This WWF report analyses the current marine protection area in the Mediterranean Sea, an area with a very rich diversity of marine and coastal ecosystems, a year before the CBD Aichi Target 11 deadline. Throughout the years, unsustainable use of marine resources, pollution and other threats from human activities have caused a dramatic decrease of marine species, as well as the destruction of important habitats.
Human activities cause major threats to marine biodiversity, which has led to the target of protecting at least 10% of the oceans with area-based conservation measures, like marine protected areas (MPAs). Achieving such a global target asks for a profound understanding of how potentially harmful human activities are distributed, as well as their expected impacts. An approach that is being increasingly used to better understand human impact on species and ecosystems is cumulative impact mapping, allowing to identify the possible effects of economic sectors.
This report evaluates the effectiveness of the Marine Protected Areas (MPAs) in Europe. In the final year before the 2020 deadline of the Aichi Target, this study indicates that the most critical elements of the European MPAs are not effective and are failing the contintent's marine biodiversity. Today, only 1.8% of the European Union's seas are MPAs with management plans, although 12,4% of these waters are designated for protection. Moreover, only part of this 1,8% is managed and monitored effectively.
This article analyses societal preferences and economic support for coastal Marine Protected Areas (MPAs) in Wales, United Kingdom through a latent class choice experiment approach. The findings show that people in general support the ocean protection offered by MPAs and that they, as a society, are willing bear the costs deriving from conservation. Although the respondents generally oppose MPAs were human activity is not allowed at all, the results indicate that three classes of societal preferences can be established regarding the management of potentially sea-floor damaging activities.
This study assesed plastics in Marine Protected Areas (MPAs) in UK overseas territories in the Atlantic, and investigated the shore, sea surface, water column and seabed of the MPAs. During the research period from 2013 to 2018, drastic changes were found; marine debris on beaches increased more than 10 fold in the past decade and also plastics on the sea surface increased.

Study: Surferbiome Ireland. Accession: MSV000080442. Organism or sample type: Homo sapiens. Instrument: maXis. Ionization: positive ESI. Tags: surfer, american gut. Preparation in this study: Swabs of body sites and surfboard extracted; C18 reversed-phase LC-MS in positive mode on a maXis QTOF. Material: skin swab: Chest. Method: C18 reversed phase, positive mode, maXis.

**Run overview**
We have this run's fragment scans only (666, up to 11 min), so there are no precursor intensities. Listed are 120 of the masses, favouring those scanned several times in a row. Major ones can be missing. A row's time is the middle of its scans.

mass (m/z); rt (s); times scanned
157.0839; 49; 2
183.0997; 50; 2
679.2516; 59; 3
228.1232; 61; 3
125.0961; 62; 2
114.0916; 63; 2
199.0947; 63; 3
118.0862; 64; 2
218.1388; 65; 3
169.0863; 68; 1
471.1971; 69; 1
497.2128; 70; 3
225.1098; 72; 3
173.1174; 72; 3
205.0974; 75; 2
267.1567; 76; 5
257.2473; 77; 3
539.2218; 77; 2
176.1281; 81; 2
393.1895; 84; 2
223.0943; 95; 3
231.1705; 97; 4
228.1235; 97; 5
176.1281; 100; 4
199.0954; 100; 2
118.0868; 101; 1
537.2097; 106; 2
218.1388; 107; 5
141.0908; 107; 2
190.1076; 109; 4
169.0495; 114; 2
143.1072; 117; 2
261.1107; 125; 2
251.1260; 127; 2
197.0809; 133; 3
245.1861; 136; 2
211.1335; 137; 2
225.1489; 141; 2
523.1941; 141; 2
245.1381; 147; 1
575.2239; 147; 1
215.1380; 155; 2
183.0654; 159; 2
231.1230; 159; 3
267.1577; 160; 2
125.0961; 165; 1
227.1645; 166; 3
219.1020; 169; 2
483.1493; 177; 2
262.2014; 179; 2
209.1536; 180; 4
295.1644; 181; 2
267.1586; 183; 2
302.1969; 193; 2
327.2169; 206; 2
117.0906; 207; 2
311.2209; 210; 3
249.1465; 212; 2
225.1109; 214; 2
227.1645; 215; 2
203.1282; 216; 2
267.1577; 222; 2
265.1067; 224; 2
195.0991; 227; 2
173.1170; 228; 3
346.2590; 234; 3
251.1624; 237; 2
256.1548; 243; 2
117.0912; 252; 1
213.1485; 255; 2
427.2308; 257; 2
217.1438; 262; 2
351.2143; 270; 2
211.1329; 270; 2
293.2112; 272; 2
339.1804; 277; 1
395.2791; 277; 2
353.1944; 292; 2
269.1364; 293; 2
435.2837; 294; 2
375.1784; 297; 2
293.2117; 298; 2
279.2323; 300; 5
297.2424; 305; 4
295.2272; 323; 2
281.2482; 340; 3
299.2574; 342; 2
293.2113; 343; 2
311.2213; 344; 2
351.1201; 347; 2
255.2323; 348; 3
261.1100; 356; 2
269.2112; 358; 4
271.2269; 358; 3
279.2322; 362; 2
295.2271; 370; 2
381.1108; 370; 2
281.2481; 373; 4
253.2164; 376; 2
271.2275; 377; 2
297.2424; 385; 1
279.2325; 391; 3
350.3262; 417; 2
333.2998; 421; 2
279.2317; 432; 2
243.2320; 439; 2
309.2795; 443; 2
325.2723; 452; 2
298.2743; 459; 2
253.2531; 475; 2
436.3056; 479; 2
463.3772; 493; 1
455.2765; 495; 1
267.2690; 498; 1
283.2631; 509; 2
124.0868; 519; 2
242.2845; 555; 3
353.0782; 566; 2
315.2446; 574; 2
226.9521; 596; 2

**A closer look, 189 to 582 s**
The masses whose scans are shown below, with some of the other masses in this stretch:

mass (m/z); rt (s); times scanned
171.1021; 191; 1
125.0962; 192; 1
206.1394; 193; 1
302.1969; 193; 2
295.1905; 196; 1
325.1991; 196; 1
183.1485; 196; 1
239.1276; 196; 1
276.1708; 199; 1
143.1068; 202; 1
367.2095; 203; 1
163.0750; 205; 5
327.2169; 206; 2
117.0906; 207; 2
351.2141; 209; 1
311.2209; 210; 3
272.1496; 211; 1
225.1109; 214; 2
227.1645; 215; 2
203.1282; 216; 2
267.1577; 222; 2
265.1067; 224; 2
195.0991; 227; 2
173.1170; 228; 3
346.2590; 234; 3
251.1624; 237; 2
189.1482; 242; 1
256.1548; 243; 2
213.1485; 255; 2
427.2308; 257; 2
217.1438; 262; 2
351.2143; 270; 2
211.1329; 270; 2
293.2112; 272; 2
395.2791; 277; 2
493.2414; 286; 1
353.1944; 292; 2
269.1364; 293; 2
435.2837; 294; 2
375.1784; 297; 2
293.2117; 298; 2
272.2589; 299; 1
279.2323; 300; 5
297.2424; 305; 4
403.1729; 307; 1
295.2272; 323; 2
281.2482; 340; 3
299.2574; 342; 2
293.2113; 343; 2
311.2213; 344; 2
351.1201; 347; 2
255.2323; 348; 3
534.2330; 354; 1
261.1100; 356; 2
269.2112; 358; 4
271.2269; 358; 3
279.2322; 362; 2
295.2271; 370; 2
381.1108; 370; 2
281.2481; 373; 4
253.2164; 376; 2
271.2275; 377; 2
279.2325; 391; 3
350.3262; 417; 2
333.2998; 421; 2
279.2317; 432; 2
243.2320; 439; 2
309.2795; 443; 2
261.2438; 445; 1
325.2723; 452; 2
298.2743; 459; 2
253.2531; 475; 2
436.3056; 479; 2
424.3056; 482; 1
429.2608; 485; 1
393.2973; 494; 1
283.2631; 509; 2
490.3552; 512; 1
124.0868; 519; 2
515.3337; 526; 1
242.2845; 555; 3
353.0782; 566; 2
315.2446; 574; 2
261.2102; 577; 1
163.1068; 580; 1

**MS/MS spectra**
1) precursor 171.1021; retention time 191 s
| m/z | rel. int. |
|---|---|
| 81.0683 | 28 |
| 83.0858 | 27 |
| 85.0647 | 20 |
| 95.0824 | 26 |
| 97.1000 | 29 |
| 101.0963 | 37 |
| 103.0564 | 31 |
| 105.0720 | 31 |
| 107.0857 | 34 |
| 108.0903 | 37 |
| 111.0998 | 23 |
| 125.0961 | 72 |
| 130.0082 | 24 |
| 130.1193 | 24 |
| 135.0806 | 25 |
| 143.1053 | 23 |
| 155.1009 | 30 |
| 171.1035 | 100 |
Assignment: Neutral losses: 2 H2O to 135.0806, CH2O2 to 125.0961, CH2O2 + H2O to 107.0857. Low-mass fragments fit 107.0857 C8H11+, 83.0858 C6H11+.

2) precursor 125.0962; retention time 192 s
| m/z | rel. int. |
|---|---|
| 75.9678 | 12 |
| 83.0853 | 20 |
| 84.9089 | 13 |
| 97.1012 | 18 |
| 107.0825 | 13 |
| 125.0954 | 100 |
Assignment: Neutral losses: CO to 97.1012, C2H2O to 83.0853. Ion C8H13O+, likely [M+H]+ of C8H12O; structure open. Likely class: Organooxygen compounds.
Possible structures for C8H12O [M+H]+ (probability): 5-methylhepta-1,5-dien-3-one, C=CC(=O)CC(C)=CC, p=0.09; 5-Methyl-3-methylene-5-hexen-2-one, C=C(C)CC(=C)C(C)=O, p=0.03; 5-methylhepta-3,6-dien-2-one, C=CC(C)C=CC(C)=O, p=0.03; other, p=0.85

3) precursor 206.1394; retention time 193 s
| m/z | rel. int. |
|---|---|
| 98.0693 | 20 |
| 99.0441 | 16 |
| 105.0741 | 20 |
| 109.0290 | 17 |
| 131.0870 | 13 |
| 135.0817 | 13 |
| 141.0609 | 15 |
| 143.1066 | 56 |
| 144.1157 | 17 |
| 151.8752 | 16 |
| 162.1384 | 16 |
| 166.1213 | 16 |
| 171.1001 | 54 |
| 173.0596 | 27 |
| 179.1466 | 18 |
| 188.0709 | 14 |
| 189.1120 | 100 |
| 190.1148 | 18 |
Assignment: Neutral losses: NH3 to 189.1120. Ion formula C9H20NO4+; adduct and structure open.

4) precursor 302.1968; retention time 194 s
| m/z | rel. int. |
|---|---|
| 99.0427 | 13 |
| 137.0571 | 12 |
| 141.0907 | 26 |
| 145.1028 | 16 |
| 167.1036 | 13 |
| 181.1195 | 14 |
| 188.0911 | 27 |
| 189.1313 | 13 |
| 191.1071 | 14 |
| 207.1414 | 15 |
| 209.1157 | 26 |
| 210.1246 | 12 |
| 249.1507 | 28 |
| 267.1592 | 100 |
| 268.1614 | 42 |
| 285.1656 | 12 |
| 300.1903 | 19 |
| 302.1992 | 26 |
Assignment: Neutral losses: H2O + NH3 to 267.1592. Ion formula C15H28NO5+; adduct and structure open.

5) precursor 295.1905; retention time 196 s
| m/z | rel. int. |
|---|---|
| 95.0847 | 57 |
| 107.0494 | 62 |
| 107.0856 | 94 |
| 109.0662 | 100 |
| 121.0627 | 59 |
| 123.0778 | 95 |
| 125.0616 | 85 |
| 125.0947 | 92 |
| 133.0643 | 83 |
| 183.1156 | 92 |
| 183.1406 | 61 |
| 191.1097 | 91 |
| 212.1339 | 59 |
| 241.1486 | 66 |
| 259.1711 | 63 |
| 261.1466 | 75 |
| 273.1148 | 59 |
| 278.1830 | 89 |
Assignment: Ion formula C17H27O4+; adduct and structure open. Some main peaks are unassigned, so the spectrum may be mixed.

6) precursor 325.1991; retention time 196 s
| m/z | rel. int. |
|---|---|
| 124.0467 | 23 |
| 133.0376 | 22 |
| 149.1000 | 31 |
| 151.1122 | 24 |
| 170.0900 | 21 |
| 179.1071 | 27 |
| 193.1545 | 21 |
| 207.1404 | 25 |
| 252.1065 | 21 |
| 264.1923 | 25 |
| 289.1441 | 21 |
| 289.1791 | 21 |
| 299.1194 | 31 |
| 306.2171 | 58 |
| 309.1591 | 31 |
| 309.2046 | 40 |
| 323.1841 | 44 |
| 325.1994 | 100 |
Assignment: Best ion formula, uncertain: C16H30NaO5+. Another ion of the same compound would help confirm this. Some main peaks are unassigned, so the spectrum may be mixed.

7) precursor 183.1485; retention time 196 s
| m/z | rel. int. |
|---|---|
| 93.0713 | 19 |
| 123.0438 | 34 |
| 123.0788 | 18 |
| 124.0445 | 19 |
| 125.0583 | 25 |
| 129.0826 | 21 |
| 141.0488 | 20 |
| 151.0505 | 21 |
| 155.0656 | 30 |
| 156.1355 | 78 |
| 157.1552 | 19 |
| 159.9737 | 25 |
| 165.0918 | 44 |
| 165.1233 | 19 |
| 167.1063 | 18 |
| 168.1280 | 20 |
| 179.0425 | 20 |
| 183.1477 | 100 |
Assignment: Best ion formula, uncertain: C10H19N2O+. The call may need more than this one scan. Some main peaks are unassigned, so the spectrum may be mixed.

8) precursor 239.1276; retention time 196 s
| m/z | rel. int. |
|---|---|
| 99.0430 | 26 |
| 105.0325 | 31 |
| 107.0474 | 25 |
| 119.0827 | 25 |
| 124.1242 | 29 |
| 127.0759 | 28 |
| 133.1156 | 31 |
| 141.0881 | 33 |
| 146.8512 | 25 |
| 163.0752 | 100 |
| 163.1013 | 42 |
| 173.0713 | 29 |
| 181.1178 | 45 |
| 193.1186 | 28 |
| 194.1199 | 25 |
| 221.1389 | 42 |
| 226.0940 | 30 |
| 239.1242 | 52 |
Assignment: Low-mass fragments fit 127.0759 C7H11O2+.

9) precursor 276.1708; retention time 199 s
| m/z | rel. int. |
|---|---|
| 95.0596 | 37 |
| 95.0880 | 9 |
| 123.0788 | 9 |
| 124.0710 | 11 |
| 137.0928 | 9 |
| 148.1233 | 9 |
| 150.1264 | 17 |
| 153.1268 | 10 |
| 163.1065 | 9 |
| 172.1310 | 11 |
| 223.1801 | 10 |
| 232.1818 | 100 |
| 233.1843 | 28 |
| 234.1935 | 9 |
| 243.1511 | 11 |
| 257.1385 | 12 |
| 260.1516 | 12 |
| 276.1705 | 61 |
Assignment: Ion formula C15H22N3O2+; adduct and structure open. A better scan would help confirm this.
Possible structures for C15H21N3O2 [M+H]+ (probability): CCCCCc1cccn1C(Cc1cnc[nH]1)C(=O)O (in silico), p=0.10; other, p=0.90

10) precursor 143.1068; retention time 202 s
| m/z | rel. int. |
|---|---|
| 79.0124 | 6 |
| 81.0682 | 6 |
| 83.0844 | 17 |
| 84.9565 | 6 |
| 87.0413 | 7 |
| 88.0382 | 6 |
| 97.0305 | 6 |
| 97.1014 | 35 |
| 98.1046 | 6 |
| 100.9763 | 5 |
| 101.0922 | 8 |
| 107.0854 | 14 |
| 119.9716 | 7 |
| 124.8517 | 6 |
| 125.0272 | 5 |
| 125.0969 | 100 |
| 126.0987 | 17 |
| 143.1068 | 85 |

This factsheet, a product of the partnership of WWF UK and Sky Ocean Rescue (UK SEAS Project), provides answers to the question: "What are the key benefits the marine environment provides to people, and what are the risks and opportunities?" related to North Devon, United Kingdom. This communication tool gives a brief explaination of how the concept of Ecosystem Services and how this applies to the situation in North Devon. The UK SEAS Project developed several other reports and communications tools that can be find via the link below.
This compass is a product of the UK SEAS project, a partnership of WWF and Sky Ocean Rescue, aiming to improve the management of Marine Protected Areas (MPAs) in the UK and share lessons across Europe and beyond. Being an evaluation tool for MPA management effectiveness, the compass contains 38 criteria that address different aspects of the management of MPAs.
This report is a product of the partnership UK Seas of WWF UK and Sky Ocean Rescue. It identifies potential finance mechanisms for Marine Protected Areas (MPAs) and analyses which of them are fitting for the MPAs of the United Kingdom, and North Devon in particular. Ecological, social and economic factors are included in the analysis, including the protection of sensitive habitats and species, tourism opportunities and carbon sequestration, among others.
This report analyses the progress of the Irish Marine Protected Areas (MPAs) with the 2020 Aichi target less than two years away, and shares why MPAs are a crucial tool in ocean protection. Ireland has committed to converting 10% of its waters into MPAs that have nature conservation as their number one objective. At the moment of publishing this report, only 2.3% of the Irish waters were protected to this extend. The Irish Wildlife Trust is urging the govenment to make the establishment of effectively designed and managed MPAs a priority.
This report provides an update on the current state of the MPA network in English waters, established under the United Kingdom's Marine and Coastal Access Act. Since 2012, the United Kingdom has made substantial progress on its MPA network - also called the 'Blue Belt' - and fifty new Marine Conservation Zones (MCZs) have been designated. In broad terms, the targets of this large-scale project focus on the conservation of marine species and habitats in the MPA network.